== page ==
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Planned Upcoming Tax Changes for 2021

The 2021 Tax Year is Bringing Some Surprises with It, but Here’s What We Do Know
| By: Randall E. White, CFP®, RICP®, CRPC®, CMFC®

Planned Upcoming Tax Changes for 2021
Wednesday, 13 October 2021

Financial planning provides a plethora of benefits; however, it also comes with many challenges considering it’s impossible to completely prepare for an unpredictable future. Despite the impossibility of being able to fully prepare for what the future holds, a smart financial plan can still provide you with the flexibility and strong financial foundation you need to respond to whatever the future brings.

Recently, there has been a lot of discussion about the tax plan put forth by Democrats and the corresponding changes it may bring. While there is still a lot that is unknown, some of the upcoming tax changes are certain and can begin being planned for. Below is a summary of some of the items that will change in the 2021 tax season.

1. The Consolidated Appropriations Act

Passed at the end of 2020, the Consolidated Appropriations Act brought with it several tax provisions that will continue to impact how Americans prepare their taxes, at least for one more year. In response to the pandemic and various disaster tax relief provisions, the Consolidated Appropriations Act includes many expansions of expiring deductions and credits, extensions, and expansions of certain tax relief provisions.

Among others, the package includes:

  • An extension of the ability for businesses to deduct 100% of certain meal expenses
  • A clarification that, for qualified teachers, personal protective equipment is a deductible expense as part of the $250 qualified educator tax deduction
  • $600 advance payments of a tax credit per taxpayer, plus $600 for each qualifying child ($1,200 for married filing jointly). Similar to the first stimulus checks, the credit phases out starting at $75,000 of modified adjusted gross income.
  • If you claim the standard deduction, there is an extension of the $300 deduction for cash charitable deductions. For 2021, the deduction is increased to $600 for anyone filing jointly
  • A clarification that expenses paid with forgiven PPP loans are fully deductible and that gross-income will not include an amount equal to any forgiven amount of a PPP loan.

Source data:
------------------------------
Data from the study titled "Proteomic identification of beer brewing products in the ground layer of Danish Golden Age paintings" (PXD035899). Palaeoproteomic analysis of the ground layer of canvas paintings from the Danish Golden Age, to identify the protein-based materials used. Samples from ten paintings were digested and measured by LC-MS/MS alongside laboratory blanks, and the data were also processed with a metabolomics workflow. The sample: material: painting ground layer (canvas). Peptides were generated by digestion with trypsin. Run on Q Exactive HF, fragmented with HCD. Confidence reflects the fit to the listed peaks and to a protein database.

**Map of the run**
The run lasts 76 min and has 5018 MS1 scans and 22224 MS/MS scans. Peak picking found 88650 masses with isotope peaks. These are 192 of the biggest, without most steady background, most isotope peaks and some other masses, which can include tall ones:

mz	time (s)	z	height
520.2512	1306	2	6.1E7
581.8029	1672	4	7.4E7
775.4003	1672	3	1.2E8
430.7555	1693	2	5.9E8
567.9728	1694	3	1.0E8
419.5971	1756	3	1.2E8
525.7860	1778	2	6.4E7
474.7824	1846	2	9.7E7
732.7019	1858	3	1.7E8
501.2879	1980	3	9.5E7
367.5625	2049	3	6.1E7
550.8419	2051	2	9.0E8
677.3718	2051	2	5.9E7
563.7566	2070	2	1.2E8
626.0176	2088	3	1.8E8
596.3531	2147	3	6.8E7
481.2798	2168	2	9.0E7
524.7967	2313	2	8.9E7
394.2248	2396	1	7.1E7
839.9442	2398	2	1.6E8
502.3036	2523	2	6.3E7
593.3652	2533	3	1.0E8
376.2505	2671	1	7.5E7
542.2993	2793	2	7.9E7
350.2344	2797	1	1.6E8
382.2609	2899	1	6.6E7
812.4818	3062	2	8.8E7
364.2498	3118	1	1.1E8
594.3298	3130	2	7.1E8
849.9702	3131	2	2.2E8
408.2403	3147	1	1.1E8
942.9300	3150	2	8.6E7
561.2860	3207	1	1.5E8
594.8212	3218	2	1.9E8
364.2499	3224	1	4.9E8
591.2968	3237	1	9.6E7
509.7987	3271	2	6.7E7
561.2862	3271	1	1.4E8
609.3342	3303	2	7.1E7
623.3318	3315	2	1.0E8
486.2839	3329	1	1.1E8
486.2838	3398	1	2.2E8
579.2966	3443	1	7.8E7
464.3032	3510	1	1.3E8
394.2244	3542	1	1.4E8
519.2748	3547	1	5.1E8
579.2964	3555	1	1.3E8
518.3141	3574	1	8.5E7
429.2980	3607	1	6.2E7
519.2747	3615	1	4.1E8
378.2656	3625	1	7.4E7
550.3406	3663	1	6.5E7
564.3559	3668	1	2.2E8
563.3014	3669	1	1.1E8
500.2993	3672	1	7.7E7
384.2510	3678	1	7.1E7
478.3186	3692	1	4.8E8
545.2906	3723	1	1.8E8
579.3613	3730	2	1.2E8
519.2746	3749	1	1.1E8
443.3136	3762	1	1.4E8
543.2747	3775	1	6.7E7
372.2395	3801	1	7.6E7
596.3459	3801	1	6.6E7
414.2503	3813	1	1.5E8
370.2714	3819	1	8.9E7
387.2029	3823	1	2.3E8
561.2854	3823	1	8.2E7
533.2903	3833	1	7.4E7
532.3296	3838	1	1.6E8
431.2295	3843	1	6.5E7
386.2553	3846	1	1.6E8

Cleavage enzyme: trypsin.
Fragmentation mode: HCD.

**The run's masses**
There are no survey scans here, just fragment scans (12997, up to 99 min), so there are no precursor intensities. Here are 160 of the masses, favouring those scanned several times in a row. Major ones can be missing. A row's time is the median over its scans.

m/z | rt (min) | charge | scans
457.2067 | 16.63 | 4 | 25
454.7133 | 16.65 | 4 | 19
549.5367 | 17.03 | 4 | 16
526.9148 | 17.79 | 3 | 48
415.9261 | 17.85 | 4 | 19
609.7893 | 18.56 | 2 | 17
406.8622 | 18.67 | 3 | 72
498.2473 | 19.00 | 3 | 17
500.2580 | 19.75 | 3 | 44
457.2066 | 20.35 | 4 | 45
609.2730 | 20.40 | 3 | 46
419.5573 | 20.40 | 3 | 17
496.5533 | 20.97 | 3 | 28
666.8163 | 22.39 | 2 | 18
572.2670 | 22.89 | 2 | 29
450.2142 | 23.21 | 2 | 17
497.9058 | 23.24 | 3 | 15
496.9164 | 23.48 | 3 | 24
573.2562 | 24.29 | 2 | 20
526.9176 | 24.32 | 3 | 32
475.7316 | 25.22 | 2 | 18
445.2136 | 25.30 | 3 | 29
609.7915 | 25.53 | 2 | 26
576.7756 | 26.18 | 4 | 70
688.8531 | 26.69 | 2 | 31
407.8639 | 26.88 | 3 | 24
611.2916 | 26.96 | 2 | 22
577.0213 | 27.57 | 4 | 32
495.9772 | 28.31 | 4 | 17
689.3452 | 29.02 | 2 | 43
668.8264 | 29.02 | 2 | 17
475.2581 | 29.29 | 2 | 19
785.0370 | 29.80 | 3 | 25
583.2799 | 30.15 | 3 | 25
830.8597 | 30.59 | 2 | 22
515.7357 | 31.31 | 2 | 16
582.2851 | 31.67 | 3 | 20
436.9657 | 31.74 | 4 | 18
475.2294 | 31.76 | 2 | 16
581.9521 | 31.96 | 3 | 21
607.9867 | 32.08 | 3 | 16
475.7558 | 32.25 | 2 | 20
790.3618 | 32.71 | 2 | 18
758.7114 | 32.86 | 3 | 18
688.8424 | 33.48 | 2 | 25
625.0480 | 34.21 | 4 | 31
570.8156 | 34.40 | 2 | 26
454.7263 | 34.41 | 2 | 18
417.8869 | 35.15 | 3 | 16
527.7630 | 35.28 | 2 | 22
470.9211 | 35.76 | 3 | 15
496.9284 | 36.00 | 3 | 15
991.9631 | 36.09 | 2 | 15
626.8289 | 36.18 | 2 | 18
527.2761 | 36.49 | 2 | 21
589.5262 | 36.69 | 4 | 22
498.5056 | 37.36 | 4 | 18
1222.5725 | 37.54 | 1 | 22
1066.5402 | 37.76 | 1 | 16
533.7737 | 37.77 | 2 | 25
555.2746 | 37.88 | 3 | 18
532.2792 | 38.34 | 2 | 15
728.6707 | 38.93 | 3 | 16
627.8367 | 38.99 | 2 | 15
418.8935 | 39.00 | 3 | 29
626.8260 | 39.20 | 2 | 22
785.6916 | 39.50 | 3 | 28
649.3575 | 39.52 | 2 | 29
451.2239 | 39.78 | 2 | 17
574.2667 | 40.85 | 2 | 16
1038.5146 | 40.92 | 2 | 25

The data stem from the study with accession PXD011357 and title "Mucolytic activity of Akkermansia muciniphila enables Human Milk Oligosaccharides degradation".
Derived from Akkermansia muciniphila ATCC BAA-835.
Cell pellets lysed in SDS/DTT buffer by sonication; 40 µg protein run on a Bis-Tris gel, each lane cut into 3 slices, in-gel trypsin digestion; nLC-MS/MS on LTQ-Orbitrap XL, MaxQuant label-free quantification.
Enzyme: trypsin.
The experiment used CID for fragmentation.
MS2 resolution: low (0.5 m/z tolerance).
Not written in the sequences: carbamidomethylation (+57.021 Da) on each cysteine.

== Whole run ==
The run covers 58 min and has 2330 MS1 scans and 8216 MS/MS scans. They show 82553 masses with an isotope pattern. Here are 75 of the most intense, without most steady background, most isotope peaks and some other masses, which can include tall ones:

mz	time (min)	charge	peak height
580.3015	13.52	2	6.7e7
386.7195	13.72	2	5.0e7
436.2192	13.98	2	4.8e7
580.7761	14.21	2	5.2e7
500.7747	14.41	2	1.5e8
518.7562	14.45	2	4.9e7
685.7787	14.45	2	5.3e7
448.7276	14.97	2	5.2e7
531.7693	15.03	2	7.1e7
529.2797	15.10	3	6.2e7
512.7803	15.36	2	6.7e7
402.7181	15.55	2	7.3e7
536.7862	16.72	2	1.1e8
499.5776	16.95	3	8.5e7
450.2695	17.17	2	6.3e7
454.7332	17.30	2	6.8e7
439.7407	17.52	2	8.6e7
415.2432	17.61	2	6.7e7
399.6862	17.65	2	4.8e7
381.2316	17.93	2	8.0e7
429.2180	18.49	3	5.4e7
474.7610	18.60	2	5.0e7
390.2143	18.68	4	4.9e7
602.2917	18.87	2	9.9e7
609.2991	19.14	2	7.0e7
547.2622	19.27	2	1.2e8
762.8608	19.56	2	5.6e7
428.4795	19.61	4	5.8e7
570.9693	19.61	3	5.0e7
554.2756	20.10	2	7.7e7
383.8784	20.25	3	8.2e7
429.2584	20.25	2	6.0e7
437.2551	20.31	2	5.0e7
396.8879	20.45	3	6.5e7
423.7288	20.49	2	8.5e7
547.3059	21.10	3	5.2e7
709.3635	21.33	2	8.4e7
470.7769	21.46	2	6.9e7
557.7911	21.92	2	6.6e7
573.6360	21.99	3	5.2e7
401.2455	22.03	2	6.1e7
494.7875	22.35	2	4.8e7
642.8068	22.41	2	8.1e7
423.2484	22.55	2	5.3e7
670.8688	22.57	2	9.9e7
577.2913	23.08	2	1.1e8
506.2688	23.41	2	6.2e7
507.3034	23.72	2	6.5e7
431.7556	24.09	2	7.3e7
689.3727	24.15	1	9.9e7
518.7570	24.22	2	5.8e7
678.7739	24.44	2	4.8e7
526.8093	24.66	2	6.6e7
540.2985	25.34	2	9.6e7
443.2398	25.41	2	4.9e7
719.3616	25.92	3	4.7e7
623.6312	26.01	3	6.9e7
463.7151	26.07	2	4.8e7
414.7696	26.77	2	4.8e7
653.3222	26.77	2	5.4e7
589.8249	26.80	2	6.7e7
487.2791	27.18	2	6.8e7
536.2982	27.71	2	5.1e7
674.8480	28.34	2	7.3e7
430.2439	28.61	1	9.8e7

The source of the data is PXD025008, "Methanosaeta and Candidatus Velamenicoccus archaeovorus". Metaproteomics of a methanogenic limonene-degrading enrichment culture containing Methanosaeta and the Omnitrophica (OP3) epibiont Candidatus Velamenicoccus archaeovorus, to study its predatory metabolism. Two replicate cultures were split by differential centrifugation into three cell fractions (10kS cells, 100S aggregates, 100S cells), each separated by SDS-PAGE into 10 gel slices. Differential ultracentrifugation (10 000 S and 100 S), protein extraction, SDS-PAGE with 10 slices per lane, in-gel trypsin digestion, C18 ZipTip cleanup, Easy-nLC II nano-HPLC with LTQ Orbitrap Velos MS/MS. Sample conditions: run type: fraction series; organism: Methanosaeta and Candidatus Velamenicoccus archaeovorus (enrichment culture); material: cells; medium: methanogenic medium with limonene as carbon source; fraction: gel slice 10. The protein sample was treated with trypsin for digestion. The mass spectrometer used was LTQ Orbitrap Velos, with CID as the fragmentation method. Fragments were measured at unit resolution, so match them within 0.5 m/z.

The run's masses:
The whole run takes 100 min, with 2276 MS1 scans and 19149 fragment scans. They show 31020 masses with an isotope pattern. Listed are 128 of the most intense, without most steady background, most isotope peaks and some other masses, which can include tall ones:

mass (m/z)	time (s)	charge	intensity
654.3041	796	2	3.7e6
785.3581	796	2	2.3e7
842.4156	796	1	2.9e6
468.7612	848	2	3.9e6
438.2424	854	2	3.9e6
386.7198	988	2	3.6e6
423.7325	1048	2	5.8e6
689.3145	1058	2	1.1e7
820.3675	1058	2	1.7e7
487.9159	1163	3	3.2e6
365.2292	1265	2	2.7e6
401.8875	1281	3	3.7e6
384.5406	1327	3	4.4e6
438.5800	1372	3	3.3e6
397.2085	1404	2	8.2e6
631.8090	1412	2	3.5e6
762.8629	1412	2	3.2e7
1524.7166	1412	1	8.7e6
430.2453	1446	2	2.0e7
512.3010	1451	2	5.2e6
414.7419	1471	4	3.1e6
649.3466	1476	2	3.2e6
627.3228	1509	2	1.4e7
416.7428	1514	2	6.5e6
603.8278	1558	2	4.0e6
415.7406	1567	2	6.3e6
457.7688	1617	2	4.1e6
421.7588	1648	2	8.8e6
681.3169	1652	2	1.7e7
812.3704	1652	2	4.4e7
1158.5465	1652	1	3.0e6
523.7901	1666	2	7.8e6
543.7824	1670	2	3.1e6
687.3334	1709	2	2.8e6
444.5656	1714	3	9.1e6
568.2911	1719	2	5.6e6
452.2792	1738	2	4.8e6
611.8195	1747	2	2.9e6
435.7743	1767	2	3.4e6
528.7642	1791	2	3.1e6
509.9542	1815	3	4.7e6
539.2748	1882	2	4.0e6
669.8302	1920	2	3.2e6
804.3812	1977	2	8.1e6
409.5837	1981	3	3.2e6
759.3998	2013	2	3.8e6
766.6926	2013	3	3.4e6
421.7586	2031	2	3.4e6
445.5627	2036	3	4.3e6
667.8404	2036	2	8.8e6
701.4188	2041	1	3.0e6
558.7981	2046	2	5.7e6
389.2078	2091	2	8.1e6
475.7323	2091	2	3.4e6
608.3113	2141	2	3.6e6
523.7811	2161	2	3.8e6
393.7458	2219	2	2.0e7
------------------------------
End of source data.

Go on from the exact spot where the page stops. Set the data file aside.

2. Adjustments for Inflation

Typically when the cost of goods and services rise, our incomes tend to follow in kind. It’s crucial that our tax system accounts for these changes, otherwise income taxes would grow at a faster rate than our income, leaving many in deep financial stress. For the upcoming tax season, income tax brackets, eligibility for certain tax deductions and credits, and the standard deduction have all been adjusted to reflect recent inflation.

When it comes to the standard deduction, most single taxpayers and married individuals who are filing separately will see their standard deduction rise to $12,550. For most married couples who are filing jointly, their standard deduction will increase to $25,100. Most taxpayers who are filing as head of household will see their standard deduction rise to $18,800.

3. Planned Tax Increases for 2021

As mentioned above, not only will standard deductions see adjustments for inflation, but income tax brackets and eligibility for certain deductions and credits will as well. However, since becoming law, the Tax Cuts and Jobs Act has changed how the tax code calculates inflation.  Previously, inflation measures were based on the consumer price index, however, now, tax reform measures inflation using the “chained” CPI.

One of the main differences between the primary consumer price index and the chained consumer price index is that the primary CPI often overstates increases in the cost of living due to the fact that it fails to fully account for the way in which consumers will change their buying patterns when the price of something goes up or another goes down. In comparison, the chained CPI is able to better account for changes in consumer buying because it uses information about what people buy in the period before and the period after a price change. When it comes to taxpayer interests, this could result in them being pushed into a higher marginal tax bracket more easily than before because their cost-of-living paycheck increases, or their annual raise may outpace the chained CPI.

4. Adjustments to Deductions and Credits Phaseouts

Along with inflation adjustments, many tax deductions and credits will have their phaseouts adjusted to account for inflation changes. Some of the ones to note are:

    • Earned Income Tax Credit: The maximum credit for single filing taxpayers with no dependents is $1,502 with the credit phaseout beginning at $11,610 of adjusted gross income (AGI). If you’re a married couple filing jointly and claiming three or more qualifying dependents, then your maximum credit limit amounts to $6,728, with the credit completely phased out at $57,414 of AGI.